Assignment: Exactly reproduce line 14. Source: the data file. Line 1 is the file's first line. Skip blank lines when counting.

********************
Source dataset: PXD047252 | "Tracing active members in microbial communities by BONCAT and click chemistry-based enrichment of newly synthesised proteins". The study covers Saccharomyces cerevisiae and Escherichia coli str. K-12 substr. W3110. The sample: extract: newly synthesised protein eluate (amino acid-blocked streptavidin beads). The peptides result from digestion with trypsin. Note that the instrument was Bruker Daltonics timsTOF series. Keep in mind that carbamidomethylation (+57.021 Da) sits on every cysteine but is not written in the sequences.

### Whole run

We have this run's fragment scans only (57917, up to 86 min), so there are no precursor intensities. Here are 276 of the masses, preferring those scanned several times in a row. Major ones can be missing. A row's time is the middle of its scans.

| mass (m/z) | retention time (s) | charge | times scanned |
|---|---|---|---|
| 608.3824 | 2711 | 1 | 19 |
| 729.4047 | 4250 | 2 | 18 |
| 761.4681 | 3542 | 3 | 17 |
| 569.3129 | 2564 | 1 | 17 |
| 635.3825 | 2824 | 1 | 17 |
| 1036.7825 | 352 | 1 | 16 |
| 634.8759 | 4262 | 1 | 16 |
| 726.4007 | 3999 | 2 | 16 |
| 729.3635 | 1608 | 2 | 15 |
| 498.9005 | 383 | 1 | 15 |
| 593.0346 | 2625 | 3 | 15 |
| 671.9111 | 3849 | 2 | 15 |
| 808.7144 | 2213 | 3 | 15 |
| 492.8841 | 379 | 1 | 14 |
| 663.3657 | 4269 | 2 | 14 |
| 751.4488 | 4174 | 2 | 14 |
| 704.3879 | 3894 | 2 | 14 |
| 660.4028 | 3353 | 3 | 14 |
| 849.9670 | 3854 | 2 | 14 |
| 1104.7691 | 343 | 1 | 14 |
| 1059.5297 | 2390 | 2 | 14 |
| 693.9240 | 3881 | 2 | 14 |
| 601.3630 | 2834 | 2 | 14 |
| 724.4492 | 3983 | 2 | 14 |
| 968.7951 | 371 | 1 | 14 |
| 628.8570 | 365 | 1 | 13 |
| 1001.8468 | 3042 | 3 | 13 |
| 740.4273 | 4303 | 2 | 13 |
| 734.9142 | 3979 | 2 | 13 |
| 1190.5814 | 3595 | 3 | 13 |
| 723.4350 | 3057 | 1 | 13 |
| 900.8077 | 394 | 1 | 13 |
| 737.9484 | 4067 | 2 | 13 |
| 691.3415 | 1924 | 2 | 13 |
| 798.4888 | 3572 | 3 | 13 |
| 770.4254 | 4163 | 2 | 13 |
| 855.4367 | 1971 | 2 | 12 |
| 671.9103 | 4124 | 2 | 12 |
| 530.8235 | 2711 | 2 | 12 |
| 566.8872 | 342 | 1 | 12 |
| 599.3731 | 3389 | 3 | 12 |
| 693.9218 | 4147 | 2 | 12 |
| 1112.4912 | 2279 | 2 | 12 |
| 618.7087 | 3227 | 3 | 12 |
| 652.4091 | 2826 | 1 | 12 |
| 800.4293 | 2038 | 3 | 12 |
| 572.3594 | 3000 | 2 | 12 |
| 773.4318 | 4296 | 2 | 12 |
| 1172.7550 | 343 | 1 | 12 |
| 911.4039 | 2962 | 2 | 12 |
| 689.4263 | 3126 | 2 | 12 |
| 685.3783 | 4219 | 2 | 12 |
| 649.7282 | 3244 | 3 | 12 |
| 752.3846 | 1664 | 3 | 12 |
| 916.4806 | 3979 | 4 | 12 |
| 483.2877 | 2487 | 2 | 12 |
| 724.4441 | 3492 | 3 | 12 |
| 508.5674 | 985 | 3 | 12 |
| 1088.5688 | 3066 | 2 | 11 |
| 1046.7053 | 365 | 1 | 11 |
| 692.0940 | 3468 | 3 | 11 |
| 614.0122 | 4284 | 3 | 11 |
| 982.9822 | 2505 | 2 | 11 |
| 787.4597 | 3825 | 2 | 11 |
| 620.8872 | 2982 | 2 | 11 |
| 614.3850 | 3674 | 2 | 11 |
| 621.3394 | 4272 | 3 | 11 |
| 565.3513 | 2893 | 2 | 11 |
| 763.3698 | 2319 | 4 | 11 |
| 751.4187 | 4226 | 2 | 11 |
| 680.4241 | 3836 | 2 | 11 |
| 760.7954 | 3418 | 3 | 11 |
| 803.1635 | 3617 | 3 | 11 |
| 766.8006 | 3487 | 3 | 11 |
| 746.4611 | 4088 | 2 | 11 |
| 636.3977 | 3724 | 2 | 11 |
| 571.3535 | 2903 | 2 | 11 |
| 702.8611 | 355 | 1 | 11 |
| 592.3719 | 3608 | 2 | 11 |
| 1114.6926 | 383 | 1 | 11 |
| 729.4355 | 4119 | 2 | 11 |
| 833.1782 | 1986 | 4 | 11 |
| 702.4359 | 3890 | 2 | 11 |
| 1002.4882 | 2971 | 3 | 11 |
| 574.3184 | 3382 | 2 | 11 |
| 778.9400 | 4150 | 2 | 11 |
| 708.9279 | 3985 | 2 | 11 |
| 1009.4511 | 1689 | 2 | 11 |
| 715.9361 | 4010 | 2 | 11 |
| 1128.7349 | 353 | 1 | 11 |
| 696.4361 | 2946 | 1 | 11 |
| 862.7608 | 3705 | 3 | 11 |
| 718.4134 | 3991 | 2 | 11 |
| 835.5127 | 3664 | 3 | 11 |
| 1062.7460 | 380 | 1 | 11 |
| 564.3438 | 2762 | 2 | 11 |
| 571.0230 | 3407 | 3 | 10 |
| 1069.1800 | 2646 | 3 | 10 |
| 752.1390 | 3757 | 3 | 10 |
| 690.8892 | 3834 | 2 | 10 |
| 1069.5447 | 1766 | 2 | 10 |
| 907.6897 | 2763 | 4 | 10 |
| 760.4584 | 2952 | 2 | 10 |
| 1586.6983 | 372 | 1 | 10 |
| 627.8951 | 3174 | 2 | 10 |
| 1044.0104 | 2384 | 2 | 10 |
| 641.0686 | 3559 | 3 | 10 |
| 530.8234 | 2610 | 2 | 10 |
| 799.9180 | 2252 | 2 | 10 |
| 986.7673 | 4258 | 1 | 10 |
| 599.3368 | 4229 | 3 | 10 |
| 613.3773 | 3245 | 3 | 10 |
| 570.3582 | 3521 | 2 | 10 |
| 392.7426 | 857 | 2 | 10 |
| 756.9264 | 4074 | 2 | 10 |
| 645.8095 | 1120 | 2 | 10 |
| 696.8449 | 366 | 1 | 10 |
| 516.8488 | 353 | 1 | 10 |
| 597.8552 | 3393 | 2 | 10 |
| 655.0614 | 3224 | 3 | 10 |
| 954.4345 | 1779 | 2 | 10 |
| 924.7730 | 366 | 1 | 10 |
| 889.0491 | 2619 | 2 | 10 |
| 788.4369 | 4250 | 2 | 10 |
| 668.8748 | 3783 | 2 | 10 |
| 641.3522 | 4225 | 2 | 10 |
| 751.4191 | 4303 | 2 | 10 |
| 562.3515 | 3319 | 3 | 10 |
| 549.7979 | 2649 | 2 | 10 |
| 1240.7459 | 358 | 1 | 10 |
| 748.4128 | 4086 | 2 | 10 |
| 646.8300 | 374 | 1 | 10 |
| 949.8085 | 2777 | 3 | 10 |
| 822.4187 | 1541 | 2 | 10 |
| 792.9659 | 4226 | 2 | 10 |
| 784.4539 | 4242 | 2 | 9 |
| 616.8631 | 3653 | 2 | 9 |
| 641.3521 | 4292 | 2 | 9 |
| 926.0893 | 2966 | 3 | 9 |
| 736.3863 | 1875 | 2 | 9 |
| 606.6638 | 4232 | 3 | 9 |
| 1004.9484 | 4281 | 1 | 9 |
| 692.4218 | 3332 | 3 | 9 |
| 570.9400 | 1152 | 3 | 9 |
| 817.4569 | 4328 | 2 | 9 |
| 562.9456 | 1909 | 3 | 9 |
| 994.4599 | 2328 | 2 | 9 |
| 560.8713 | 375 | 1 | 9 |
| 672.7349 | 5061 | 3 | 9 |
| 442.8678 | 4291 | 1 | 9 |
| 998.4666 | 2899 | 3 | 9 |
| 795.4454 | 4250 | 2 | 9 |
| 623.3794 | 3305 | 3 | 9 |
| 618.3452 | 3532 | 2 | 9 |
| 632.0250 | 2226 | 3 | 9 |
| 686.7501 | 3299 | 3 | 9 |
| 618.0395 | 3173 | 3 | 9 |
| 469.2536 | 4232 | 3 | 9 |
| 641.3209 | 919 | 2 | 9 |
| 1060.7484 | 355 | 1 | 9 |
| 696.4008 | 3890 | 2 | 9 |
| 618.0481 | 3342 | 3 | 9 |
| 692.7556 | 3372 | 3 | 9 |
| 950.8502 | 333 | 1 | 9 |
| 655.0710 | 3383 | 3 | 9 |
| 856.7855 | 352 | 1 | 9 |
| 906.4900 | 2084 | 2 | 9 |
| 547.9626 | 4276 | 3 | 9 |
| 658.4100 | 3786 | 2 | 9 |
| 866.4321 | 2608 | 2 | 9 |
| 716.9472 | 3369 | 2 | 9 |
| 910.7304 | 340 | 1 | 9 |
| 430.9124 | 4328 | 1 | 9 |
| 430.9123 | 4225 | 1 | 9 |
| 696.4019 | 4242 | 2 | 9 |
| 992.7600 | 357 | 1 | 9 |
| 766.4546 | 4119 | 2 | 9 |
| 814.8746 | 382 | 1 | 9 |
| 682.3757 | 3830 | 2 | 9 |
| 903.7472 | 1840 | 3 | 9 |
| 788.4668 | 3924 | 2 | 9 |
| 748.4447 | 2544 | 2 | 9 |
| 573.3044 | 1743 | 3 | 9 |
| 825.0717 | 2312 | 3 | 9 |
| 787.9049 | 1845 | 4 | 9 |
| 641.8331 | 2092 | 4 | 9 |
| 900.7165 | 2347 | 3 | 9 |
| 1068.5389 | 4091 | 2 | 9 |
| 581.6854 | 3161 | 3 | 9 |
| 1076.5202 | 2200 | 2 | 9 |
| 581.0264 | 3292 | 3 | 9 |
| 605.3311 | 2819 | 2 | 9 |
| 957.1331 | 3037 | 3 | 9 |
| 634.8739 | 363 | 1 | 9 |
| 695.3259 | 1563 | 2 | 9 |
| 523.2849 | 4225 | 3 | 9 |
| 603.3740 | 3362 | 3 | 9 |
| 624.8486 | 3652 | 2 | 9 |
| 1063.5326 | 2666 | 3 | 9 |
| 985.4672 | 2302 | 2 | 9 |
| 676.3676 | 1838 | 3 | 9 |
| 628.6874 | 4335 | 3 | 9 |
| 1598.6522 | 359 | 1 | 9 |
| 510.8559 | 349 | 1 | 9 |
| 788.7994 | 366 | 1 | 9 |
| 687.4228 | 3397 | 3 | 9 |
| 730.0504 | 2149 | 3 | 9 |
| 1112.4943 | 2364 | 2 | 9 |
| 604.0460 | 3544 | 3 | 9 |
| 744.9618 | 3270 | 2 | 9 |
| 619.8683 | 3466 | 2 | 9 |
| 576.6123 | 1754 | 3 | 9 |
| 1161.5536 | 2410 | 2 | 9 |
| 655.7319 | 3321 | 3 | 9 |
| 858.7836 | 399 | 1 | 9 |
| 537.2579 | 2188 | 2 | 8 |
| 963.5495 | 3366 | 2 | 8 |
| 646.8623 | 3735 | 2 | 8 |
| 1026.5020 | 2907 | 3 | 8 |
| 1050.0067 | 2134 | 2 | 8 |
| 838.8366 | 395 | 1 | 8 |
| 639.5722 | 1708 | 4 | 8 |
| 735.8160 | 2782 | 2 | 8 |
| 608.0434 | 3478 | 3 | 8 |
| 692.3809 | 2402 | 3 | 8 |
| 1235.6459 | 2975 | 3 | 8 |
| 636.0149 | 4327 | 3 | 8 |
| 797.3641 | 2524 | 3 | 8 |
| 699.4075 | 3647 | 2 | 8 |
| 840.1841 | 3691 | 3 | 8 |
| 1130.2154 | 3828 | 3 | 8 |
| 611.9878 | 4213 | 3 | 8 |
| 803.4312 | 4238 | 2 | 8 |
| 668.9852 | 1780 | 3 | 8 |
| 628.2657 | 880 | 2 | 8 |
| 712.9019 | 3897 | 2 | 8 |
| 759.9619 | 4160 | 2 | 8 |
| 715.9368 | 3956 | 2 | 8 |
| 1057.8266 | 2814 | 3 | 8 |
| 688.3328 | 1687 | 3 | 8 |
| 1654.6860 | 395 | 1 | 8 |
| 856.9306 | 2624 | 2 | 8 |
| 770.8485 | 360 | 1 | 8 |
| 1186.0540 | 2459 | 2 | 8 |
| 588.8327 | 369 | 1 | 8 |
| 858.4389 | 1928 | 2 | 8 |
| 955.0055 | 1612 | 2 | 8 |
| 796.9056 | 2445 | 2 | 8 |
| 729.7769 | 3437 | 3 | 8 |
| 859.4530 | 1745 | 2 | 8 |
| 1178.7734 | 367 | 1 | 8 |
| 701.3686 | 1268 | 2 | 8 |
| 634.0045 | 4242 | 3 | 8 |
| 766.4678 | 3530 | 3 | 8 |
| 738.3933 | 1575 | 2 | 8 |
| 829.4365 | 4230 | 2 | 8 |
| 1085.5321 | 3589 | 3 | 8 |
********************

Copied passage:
| 729.3635 | 1608 | 2 | 15 |